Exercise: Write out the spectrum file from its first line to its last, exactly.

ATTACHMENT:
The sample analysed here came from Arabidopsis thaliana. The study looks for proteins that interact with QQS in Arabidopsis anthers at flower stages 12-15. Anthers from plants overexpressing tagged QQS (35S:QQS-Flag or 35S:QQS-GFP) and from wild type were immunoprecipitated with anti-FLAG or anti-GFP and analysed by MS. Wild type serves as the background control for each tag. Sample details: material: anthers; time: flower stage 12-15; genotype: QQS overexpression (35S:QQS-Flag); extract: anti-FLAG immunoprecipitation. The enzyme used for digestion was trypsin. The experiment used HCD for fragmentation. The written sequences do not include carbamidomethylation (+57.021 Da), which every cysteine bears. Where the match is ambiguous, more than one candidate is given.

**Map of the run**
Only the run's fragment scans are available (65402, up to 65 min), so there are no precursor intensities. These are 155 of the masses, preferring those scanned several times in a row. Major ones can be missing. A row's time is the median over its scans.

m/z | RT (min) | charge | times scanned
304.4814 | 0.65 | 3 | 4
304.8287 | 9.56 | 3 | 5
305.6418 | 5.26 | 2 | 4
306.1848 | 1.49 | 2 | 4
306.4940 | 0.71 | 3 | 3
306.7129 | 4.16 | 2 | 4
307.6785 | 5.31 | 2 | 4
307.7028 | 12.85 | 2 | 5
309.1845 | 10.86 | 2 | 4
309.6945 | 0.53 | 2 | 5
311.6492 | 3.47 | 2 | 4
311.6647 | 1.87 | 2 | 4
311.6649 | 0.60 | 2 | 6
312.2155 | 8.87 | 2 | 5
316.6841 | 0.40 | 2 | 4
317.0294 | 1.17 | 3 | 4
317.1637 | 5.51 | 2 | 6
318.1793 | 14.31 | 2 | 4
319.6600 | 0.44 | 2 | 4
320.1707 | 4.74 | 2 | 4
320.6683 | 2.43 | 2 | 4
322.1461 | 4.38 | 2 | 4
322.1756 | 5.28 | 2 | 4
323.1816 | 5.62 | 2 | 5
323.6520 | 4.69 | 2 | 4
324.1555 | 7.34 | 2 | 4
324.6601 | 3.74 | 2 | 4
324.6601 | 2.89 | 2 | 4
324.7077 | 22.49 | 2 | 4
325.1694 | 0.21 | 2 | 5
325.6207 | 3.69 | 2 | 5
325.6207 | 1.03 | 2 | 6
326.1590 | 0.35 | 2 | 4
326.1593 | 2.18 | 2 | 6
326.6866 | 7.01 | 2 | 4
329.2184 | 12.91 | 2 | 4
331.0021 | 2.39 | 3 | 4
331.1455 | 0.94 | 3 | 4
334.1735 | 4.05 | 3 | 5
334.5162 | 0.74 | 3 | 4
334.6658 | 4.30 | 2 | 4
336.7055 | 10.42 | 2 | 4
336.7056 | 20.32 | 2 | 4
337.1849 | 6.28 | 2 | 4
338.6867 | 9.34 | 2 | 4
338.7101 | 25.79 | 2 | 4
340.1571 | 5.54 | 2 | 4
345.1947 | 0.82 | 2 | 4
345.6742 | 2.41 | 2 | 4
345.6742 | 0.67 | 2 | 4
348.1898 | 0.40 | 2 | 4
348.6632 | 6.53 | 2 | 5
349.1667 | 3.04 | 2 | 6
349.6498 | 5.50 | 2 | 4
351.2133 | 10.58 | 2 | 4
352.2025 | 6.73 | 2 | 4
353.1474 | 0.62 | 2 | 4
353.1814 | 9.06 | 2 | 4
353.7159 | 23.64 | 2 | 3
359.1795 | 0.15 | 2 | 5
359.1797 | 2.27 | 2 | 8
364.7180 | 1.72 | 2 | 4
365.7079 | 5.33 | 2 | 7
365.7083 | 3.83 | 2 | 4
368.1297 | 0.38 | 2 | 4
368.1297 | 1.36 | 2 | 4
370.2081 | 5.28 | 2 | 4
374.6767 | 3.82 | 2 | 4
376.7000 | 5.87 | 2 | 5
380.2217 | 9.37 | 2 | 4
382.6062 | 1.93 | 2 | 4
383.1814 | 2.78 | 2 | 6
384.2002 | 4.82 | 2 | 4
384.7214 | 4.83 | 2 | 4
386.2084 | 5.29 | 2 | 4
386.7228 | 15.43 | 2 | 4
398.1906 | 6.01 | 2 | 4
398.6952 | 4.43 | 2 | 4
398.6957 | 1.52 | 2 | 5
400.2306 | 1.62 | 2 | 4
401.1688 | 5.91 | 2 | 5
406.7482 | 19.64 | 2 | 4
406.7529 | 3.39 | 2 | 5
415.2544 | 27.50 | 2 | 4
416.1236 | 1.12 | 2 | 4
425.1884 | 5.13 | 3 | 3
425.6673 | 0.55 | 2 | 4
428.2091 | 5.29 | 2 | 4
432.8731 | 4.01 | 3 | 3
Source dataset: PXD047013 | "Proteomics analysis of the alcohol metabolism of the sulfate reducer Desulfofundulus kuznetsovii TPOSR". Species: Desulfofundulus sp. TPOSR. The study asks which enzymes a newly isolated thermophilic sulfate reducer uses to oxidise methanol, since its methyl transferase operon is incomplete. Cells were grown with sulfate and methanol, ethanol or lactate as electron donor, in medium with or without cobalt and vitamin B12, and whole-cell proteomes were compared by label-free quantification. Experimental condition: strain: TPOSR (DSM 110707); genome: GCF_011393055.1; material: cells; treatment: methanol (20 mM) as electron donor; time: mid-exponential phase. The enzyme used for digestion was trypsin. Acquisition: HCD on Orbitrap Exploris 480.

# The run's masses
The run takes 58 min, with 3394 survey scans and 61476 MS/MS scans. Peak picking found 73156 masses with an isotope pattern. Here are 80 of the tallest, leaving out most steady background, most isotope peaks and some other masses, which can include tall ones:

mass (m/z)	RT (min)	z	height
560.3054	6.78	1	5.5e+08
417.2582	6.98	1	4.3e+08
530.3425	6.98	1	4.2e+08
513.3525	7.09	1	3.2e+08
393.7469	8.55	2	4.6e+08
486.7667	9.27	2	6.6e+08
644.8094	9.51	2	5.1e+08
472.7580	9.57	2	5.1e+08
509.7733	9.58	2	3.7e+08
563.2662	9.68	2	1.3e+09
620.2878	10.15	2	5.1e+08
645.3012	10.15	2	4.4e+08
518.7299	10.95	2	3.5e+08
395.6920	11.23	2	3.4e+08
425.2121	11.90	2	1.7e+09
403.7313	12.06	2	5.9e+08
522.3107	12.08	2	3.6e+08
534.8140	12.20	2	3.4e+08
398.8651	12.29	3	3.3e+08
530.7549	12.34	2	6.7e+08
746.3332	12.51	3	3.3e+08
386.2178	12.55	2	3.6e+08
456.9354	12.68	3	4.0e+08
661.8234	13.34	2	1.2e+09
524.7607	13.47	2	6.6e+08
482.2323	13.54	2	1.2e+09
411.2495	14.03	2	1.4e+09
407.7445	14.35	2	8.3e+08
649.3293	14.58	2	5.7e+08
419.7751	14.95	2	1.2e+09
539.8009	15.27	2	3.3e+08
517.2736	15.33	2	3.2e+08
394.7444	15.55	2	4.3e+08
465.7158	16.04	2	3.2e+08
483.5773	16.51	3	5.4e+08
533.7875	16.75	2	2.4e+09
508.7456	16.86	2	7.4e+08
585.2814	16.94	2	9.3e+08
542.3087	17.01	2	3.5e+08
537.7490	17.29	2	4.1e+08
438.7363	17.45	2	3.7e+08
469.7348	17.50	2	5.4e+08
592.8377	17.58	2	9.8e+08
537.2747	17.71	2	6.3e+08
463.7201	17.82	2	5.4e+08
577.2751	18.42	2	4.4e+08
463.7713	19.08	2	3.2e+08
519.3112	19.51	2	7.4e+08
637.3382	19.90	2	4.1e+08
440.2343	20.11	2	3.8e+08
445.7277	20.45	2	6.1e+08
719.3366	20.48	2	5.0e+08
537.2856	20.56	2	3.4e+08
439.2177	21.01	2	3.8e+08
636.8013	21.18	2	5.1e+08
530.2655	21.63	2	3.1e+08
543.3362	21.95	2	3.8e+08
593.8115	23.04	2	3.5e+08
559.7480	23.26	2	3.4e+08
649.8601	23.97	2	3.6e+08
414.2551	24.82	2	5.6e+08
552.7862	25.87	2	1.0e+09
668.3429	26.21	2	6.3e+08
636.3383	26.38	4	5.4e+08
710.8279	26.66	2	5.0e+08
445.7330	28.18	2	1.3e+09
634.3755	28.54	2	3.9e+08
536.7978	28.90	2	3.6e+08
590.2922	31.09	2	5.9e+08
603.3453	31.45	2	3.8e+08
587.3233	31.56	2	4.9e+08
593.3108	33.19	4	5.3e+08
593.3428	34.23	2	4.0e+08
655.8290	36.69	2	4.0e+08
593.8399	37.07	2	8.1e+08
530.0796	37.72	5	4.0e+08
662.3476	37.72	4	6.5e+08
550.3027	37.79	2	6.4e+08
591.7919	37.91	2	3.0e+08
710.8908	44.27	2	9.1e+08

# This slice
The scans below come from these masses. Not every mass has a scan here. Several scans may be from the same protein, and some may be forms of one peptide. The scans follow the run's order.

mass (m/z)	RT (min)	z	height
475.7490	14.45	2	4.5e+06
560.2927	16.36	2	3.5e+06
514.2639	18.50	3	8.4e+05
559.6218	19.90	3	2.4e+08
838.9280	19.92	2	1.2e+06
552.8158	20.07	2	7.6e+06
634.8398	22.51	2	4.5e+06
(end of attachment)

The sample analysed here came from Arabidopsis thaliana. The study looks for proteins that interact with QQS in Arabidopsis anthers at flower stages 12-15. Anthers from plants overexpressing tagged QQS (35S:QQS-Flag or 35S:QQS-GFP) and from wild type were immunoprecipitated with anti-FLAG or anti-GFP and analysed by MS. Wild type serves as the background control for each tag. Sample details: material: anthers; time: flower stage 12-15; genotype: QQS overexpression (35S:QQS-Flag); extract: anti-FLAG immunoprecipitation. The enzyme used for digestion was trypsin. The experiment used HCD for fragmentation. The written sequences do not include carbamidomethylation (+57.021 Da), which every cysteine bears. Where the match is ambiguous, more than one candidate is given.

**Map of the run**
Only the run's fragment scans are available (65402, up to 65 min), so there are no precursor intensities. These are 155 of the masses, preferring those scanned several times in a row. Major ones can be missing. A row's time is the median over its scans.

m/z | RT (min) | charge | times scanned
304.4814 | 0.65 | 3 | 4
304.8287 | 9.56 | 3 | 5
305.6418 | 5.26 | 2 | 4
306.1848 | 1.49 | 2 | 4
306.4940 | 0.71 | 3 | 3
306.7129 | 4.16 | 2 | 4
307.6785 | 5.31 | 2 | 4
307.7028 | 12.85 | 2 | 5
309.1845 | 10.86 | 2 | 4
309.6945 | 0.53 | 2 | 5
311.6492 | 3.47 | 2 | 4
311.6647 | 1.87 | 2 | 4
311.6649 | 0.60 | 2 | 6
312.2155 | 8.87 | 2 | 5
316.6841 | 0.40 | 2 | 4
317.0294 | 1.17 | 3 | 4
317.1637 | 5.51 | 2 | 6
318.1793 | 14.31 | 2 | 4
319.6600 | 0.44 | 2 | 4
320.1707 | 4.74 | 2 | 4
320.6683 | 2.43 | 2 | 4
322.1461 | 4.38 | 2 | 4
322.1756 | 5.28 | 2 | 4
323.1816 | 5.62 | 2 | 5
323.6520 | 4.69 | 2 | 4
324.1555 | 7.34 | 2 | 4
324.6601 | 3.74 | 2 | 4
324.6601 | 2.89 | 2 | 4
324.7077 | 22.49 | 2 | 4
325.1694 | 0.21 | 2 | 5
325.6207 | 3.69 | 2 | 5
325.6207 | 1.03 | 2 | 6
326.1590 | 0.35 | 2 | 4
326.1593 | 2.18 | 2 | 6
326.6866 | 7.01 | 2 | 4
329.2184 | 12.91 | 2 | 4
331.0021 | 2.39 | 3 | 4
331.1455 | 0.94 | 3 | 4
334.1735 | 4.05 | 3 | 5
334.5162 | 0.74 | 3 | 4
334.6658 | 4.30 | 2 | 4
336.7055 | 10.42 | 2 | 4
336.7056 | 20.32 | 2 | 4
337.1849 | 6.28 | 2 | 4
338.6867 | 9.34 | 2 | 4
338.7101 | 25.79 | 2 | 4
340.1571 | 5.54 | 2 | 4
345.1947 | 0.82 | 2 | 4
345.6742 | 2.41 | 2 | 4
345.6742 | 0.67 | 2 | 4
348.1898 | 0.40 | 2 | 4
348.6632 | 6.53 | 2 | 5
349.1667 | 3.04 | 2 | 6
349.6498 | 5.50 | 2 | 4
351.2133 | 10.58 | 2 | 4
352.2025 | 6.73 | 2 | 4
353.1474 | 0.62 | 2 | 4
353.1814 | 9.06 | 2 | 4
353.7159 | 23.64 | 2 | 3
359.1795 | 0.15 | 2 | 5
359.1797 | 2.27 | 2 | 8
364.7180 | 1.72 | 2 | 4
365.7079 | 5.33 | 2 | 7
365.7083 | 3.83 | 2 | 4
368.1297 | 0.38 | 2 | 4
368.1297 | 1.36 | 2 | 4
370.2081 | 5.28 | 2 | 4
374.6767 | 3.82 | 2 | 4
376.7000 | 5.87 | 2 | 5
380.2217 | 9.37 | 2 | 4
382.6062 | 1.93 | 2 | 4
383.1814 | 2.78 | 2 | 6
384.2002 | 4.82 | 2 | 4
384.7214 | 4.83 | 2 | 4
386.2084 | 5.29 | 2 | 4
386.7228 | 15.43 | 2 | 4
398.1906 | 6.01 | 2 | 4
398.6952 | 4.43 | 2 | 4
398.6957 | 1.52 | 2 | 5
400.2306 | 1.62 | 2 | 4
401.1688 | 5.91 | 2 | 5
406.7482 | 19.64 | 2 | 4
406.7529 | 3.39 | 2 | 5
415.2544 | 27.50 | 2 | 4
416.1236 | 1.12 | 2 | 4
425.1884 | 5.13 | 3 | 3
425.6673 | 0.55 | 2 | 4
428.2091 | 5.29 | 2 | 4
432.8731 | 4.01 | 3 | 3
Source dataset: PXD047013 | "Proteomics analysis of the alcohol metabolism of the sulfate reducer Desulfofundulus kuznetsovii TPOSR". Species: Desulfofundulus sp. TPOSR. The study asks which enzymes a newly isolated thermophilic sulfate reducer uses to oxidise methanol, since its methyl transferase operon is incomplete. Cells were grown with sulfate and methanol, ethanol or lactate as electron donor, in medium with or without cobalt and vitamin B12, and whole-cell proteomes were compared by label-free quantification. Experimental condition: strain: TPOSR (DSM 110707); genome: GCF_011393055.1; material: cells; treatment: methanol (20 mM) as electron donor; time: mid-exponential phase. The enzyme used for digestion was trypsin. Acquisition: HCD on Orbitrap Exploris 480.

# The run's masses
The run takes 58 min, with 3394 survey scans and 61476 MS/MS scans. Peak picking found 73156 masses with an isotope pattern. Here are 80 of the tallest, leaving out most steady background, most isotope peaks and some other masses, which can include tall ones:

mass (m/z)	RT (min)	z	height
560.3054	6.78	1	5.5e+08
417.2582	6.98	1	4.3e+08
530.3425	6.98	1	4.2e+08
513.3525	7.09	1	3.2e+08
393.7469	8.55	2	4.6e+08
486.7667	9.27	2	6.6e+08
644.8094	9.51	2	5.1e+08
472.7580	9.57	2	5.1e+08
509.7733	9.58	2	3.7e+08
563.2662	9.68	2	1.3e+09
620.2878	10.15	2	5.1e+08
645.3012	10.15	2	4.4e+08
518.7299	10.95	2	3.5e+08
395.6920	11.23	2	3.4e+08
425.2121	11.90	2	1.7e+09
403.7313	12.06	2	5.9e+08
522.3107	12.08	2	3.6e+08
534.8140	12.20	2	3.4e+08
398.8651	12.29	3	3.3e+08
530.7549	12.34	2	6.7e+08
746.3332	12.51	3	3.3e+08
386.2178	12.55	2	3.6e+08
456.9354	12.68	3	4.0e+08
661.8234	13.34	2	1.2e+09
524.7607	13.47	2	6.6e+08
482.2323	13.54	2	1.2e+09
411.2495	14.03	2	1.4e+09
407.7445	14.35	2	8.3e+08
649.3293	14.58	2	5.7e+08
419.7751	14.95	2	1.2e+09
539.8009	15.27	2	3.3e+08
517.2736	15.33	2	3.2e+08
394.7444	15.55	2	4.3e+08
465.7158	16.04	2	3.2e+08
483.5773	16.51	3	5.4e+08
533.7875	16.75	2	2.4e+09
508.7456	16.86	2	7.4e+08
585.2814	16.94	2	9.3e+08
542.3087	17.01	2	3.5e+08
537.7490	17.29	2	4.1e+08
438.7363	17.45	2	3.7e+08
469.7348	17.50	2	5.4e+08
592.8377	17.58	2	9.8e+08
537.2747	17.71	2	6.3e+08
463.7201	17.82	2	5.4e+08
577.2751	18.42	2	4.4e+08
463.7713	19.08	2	3.2e+08
519.3112	19.51	2	7.4e+08
637.3382	19.90	2	4.1e+08
440.2343	20.11	2	3.8e+08
445.7277	20.45	2	6.1e+08
719.3366	20.48	2	5.0e+08
537.2856	20.56	2	3.4e+08
439.2177	21.01	2	3.8e+08
636.8013	21.18	2	5.1e+08
530.2655	21.63	2	3.1e+08
543.3362	21.95	2	3.8e+08
593.8115	23.04	2	3.5e+08
559.7480	23.26	2	3.4e+08
649.8601	23.97	2	3.6e+08
414.2551	24.82	2	5.6e+08
552.7862	25.87	2	1.0e+09
668.3429	26.21	2	6.3e+08
636.3383	26.38	4	5.4e+08
710.8279	26.66	2	5.0e+08
445.7330	28.18	2	1.3e+09
634.3755	28.54	2	3.9e+08
536.7978	28.90	2	3.6e+08
590.2922	31.09	2	5.9e+08
603.3453	31.45	2	3.8e+08
587.3233	31.56	2	4.9e+08
593.3108	33.19	4	5.3e+08
593.3428	34.23	2	4.0e+08
655.8290	36.69	2	4.0e+08
593.8399	37.07	2	8.1e+08
530.0796	37.72	5	4.0e+08
662.3476	37.72	4	6.5e+08
550.3027	37.79	2	6.4e+08
591.7919	37.91	2	3.0e+08
710.8908	44.27	2	9.1e+08

# This slice
The scans below come from these masses. Not every mass has a scan here. Several scans may be from the same protein, and some may be forms of one peptide. The scans follow the run's order.

mass (m/z)	RT (min)	z	height
475.7490	14.45	2	4.5e+06
560.2927	16.36	2	3.5e+06
514.2639	18.50	3	8.4e+05
559.6218	19.90	3	2.4e+08
838.9280	19.92	2	1.2e+06
552.8158	20.07	2	7.6e+06
634.8398	22.51	2	4.5e+06